The role of empathy in peacebuilding

By Diana Paz Garcia

Last Friday, we were introduced to the Mantras of Peace; it is a list of different values that peacebuilder should have. The first one was “empathize with other persons”. In order to exemplify it, we realized an activity where we had to look at a picture and try to put ourselves in the shoes of the person depicted; we had to emphasize with them. The images depicted refugees, kids in wars and suffering people.

Although interesting, this activity made me question the idea of empathy. The world is often used to make reference to the “imaginative projection of a subjective state into an object so that the object appears to be infused with it” (Oxford Dictionary). In other words, to be empathetic is to put oneself in the other’s shoes, to feel their emotions and particularly their pain.

Nevertheless, I believe that empathy is a concept in our field that is overused and often is unproductive. I will like to note that I am not against compassion, kindness or morality, but more that I do not believe that empathy is the most pertinent guide for peacebuilding. On the one hand, empathy implies feeling the other’s pain, however, as exposed by Pascal in the Pensées (1670), we are alone with our feelings. One of the beauties of humans is the loneliness and uniqueness of our emotions. They are non-transmissible, as well as our language is limited and lacks the words to describe them in their totality. Thus, we are left alone in this word with our feelings and sessions because we cannot completely communicate them. Consequently, it becomes impossible to empathize because our emotions are intangible, we can imagine and try to grasp what the other is feeling, however, we will never be able to completely feel what they are experimenting. And by empathizing we are minimizing and trivializing the experiences of our counterpart because we will never be able to completely capture the reality of what they are expressing. Moreover, emotional empathy, in our field can be detrimental because it can lead to what psychologists call empathetic distress (Paul Bloom). By trying to feel the terrible sorrow of the people we are helping, we are hindering our own psychological status. It is destructive of the individual in the long term. Experiencing other’s suffering is exhausting and can cause burnout. The empathetic distress is not constructive to the situation; it is not helping either party.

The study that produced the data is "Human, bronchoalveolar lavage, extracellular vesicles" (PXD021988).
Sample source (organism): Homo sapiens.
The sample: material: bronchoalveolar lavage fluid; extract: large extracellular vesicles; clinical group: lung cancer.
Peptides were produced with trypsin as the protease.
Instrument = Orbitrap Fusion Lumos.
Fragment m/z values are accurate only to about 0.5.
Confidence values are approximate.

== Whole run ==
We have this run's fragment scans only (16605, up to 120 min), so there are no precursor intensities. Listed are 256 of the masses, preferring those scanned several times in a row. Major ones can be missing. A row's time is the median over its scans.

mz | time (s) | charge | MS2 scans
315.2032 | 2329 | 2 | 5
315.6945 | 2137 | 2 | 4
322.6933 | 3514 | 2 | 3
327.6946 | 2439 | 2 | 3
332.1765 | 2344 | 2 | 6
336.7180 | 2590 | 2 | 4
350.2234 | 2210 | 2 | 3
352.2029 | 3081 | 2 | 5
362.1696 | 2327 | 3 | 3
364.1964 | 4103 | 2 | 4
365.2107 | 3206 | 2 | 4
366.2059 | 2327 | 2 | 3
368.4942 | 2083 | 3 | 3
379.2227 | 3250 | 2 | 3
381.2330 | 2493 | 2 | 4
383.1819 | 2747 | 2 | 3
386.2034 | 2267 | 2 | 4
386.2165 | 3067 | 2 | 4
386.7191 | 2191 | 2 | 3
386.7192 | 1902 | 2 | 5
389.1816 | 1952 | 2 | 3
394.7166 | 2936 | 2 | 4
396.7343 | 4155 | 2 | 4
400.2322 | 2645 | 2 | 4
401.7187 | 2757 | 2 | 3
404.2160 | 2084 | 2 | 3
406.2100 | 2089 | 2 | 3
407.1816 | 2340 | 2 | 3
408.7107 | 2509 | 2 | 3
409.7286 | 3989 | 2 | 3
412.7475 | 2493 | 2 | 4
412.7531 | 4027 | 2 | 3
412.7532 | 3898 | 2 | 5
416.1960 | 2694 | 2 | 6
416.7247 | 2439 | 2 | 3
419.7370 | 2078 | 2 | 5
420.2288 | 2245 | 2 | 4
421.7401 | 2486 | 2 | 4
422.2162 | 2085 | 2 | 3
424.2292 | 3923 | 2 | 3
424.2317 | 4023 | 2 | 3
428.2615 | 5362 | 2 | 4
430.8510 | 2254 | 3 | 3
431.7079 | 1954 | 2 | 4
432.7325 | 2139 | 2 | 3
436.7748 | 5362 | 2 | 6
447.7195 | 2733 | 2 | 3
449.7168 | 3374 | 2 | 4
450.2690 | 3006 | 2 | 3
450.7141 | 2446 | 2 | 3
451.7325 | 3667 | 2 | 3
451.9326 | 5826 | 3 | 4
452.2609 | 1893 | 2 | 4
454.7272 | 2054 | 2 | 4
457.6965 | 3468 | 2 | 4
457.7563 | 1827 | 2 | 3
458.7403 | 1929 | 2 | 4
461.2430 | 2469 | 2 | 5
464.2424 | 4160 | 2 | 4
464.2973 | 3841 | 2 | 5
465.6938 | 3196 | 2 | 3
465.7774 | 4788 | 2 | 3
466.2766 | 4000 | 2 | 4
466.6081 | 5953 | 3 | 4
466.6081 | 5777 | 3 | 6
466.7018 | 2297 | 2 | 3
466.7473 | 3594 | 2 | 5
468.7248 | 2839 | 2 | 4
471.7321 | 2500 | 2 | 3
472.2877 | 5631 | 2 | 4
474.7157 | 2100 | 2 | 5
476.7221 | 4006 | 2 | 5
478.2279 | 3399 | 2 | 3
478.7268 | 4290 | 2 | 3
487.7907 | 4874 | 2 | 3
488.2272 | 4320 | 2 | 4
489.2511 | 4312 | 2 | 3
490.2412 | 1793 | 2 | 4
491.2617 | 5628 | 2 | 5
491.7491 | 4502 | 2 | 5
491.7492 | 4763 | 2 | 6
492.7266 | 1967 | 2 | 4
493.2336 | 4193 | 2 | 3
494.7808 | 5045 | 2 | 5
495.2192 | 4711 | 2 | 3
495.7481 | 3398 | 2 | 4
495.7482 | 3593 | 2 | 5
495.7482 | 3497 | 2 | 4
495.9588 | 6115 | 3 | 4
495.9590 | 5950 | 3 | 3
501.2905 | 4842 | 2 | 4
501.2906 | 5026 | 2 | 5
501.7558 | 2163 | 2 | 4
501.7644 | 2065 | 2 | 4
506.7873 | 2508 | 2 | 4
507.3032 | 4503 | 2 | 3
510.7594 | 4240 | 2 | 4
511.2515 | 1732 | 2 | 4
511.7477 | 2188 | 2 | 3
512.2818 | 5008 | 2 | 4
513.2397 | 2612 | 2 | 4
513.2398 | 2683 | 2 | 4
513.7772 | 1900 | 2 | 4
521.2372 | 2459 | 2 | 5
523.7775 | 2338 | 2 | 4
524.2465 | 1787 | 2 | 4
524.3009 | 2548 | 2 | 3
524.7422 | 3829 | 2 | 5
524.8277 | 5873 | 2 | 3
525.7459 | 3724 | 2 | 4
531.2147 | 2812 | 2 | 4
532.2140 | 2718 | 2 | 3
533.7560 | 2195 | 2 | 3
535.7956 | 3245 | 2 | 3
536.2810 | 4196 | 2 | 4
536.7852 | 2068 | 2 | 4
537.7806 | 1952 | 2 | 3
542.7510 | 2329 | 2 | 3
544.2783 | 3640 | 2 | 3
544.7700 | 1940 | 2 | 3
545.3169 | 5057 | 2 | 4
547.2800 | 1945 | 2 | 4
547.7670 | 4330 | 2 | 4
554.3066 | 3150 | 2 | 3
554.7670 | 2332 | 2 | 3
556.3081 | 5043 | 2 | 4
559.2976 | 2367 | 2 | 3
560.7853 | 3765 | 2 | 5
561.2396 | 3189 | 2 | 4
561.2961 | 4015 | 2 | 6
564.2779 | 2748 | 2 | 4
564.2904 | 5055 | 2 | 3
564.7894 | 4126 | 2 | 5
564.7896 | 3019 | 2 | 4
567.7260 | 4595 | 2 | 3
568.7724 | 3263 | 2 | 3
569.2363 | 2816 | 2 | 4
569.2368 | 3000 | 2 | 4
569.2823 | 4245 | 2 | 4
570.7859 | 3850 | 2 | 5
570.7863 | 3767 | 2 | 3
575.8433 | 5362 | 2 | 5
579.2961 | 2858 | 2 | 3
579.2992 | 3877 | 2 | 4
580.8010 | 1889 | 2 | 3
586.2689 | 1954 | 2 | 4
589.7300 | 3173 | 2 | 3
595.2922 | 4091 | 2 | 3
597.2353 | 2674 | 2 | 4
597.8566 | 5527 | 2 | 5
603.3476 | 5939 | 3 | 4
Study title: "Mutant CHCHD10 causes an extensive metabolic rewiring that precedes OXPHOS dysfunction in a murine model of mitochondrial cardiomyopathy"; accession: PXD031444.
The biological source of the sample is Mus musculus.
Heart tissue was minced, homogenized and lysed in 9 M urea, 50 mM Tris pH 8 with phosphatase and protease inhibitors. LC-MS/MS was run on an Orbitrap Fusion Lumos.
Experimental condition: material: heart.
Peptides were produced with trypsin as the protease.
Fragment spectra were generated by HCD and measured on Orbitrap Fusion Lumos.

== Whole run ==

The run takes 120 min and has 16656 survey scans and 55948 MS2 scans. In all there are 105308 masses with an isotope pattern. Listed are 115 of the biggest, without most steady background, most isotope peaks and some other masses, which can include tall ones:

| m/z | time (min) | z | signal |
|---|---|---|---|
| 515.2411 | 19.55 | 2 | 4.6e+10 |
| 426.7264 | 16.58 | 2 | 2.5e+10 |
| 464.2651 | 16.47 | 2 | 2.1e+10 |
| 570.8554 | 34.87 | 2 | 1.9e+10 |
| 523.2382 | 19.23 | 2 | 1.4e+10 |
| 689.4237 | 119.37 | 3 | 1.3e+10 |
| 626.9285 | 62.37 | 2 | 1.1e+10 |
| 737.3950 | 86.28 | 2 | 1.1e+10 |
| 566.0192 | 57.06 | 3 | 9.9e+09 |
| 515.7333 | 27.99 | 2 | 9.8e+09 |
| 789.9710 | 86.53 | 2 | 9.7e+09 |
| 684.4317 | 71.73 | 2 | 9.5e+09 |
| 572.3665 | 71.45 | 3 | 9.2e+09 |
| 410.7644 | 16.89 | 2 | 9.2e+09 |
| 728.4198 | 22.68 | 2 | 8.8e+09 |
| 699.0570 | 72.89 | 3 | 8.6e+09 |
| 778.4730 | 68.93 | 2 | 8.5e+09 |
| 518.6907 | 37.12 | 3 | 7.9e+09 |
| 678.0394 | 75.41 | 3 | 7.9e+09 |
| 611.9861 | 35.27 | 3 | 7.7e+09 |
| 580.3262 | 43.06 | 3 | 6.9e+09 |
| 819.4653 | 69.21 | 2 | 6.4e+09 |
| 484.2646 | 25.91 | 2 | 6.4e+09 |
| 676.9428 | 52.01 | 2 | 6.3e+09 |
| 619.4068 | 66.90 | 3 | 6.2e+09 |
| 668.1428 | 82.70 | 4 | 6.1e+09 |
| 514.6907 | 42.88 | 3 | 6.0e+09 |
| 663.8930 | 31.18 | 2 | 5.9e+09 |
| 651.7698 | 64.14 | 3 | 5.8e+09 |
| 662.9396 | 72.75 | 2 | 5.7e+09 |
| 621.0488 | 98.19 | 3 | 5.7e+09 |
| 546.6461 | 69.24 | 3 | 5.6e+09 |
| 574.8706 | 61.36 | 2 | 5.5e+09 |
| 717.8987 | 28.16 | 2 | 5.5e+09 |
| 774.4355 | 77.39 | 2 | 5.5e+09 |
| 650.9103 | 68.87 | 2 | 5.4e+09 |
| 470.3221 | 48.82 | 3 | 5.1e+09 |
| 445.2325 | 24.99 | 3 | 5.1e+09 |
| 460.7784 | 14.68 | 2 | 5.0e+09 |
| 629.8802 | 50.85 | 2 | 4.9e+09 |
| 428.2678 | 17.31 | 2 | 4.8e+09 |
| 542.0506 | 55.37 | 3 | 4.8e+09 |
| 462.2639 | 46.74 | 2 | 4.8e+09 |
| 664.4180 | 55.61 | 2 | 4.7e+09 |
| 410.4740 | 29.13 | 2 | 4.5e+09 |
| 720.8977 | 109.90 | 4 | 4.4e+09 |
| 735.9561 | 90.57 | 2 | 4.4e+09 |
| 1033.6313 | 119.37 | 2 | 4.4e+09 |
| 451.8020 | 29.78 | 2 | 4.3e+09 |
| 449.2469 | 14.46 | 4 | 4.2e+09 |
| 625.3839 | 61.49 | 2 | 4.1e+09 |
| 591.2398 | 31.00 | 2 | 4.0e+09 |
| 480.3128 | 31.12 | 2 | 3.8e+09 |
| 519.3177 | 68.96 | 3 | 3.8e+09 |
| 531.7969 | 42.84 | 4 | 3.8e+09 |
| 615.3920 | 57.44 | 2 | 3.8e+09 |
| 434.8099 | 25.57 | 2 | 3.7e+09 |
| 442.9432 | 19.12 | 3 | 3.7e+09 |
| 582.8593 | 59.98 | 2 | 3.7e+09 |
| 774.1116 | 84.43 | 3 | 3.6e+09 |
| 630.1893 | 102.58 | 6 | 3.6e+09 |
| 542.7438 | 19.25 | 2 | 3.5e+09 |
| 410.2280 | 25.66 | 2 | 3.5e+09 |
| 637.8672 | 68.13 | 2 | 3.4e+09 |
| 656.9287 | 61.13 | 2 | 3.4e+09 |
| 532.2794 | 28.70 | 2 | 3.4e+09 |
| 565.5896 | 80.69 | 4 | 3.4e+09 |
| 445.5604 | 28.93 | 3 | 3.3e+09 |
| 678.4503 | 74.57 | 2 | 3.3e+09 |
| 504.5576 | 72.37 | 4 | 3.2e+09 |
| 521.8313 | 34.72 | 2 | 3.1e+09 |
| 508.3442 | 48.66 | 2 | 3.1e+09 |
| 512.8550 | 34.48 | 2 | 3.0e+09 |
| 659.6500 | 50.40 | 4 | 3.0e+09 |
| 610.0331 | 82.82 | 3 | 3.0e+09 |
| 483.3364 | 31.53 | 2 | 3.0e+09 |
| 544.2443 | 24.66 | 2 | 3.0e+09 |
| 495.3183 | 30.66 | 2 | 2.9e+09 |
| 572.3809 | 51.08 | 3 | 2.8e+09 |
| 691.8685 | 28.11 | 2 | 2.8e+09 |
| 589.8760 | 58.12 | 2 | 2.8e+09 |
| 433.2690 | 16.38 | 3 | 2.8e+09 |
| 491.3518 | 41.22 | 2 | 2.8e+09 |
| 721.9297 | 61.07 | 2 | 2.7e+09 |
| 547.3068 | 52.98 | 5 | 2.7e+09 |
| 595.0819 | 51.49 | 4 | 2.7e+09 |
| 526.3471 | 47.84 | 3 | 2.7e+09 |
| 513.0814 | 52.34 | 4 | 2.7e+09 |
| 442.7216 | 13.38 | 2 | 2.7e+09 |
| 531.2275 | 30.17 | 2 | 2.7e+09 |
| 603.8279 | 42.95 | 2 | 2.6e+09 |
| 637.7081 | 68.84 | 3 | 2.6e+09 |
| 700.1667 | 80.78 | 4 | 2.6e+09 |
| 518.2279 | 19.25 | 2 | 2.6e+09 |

However, by this argument, I am not denying the existence of empathy. To some degree, it is natural for humans. For instance, babies often try to help – in their capacity – by patting and soothing when they hear the suffering of others (Paul Bloom). As well as other animals, such as chimps, pat and groom the victim of an attack (Frans de Waal).   

On the other hand, I think that empathy is a concept in the peacebuilding field that is often misguiding in the construction of social policies. I consider that “the empathy-altruism hypothesis” as explained by C. Daniel Batson is flawed. The idea is that empathy is a mean to dissolve the boundaries between one person and another and that when one empathizes with others, they are more likely to provide help. Nevertheless, what this hypothesis ignores is the fact that empathy is biased. We are more likely to feel empathy towards people that look similar to us or share some particular trait such as race or ethnicity. Additionally, research laboratories have found that empathy is more likely to happen towards an individual from whom we have personal information than towards a big number or statistical data. Thus, our social policies will improve once we put empathy aside; they will become more grounded in reality and least subjective.  

Sites DOT MIISThe Middlebury Institute site network.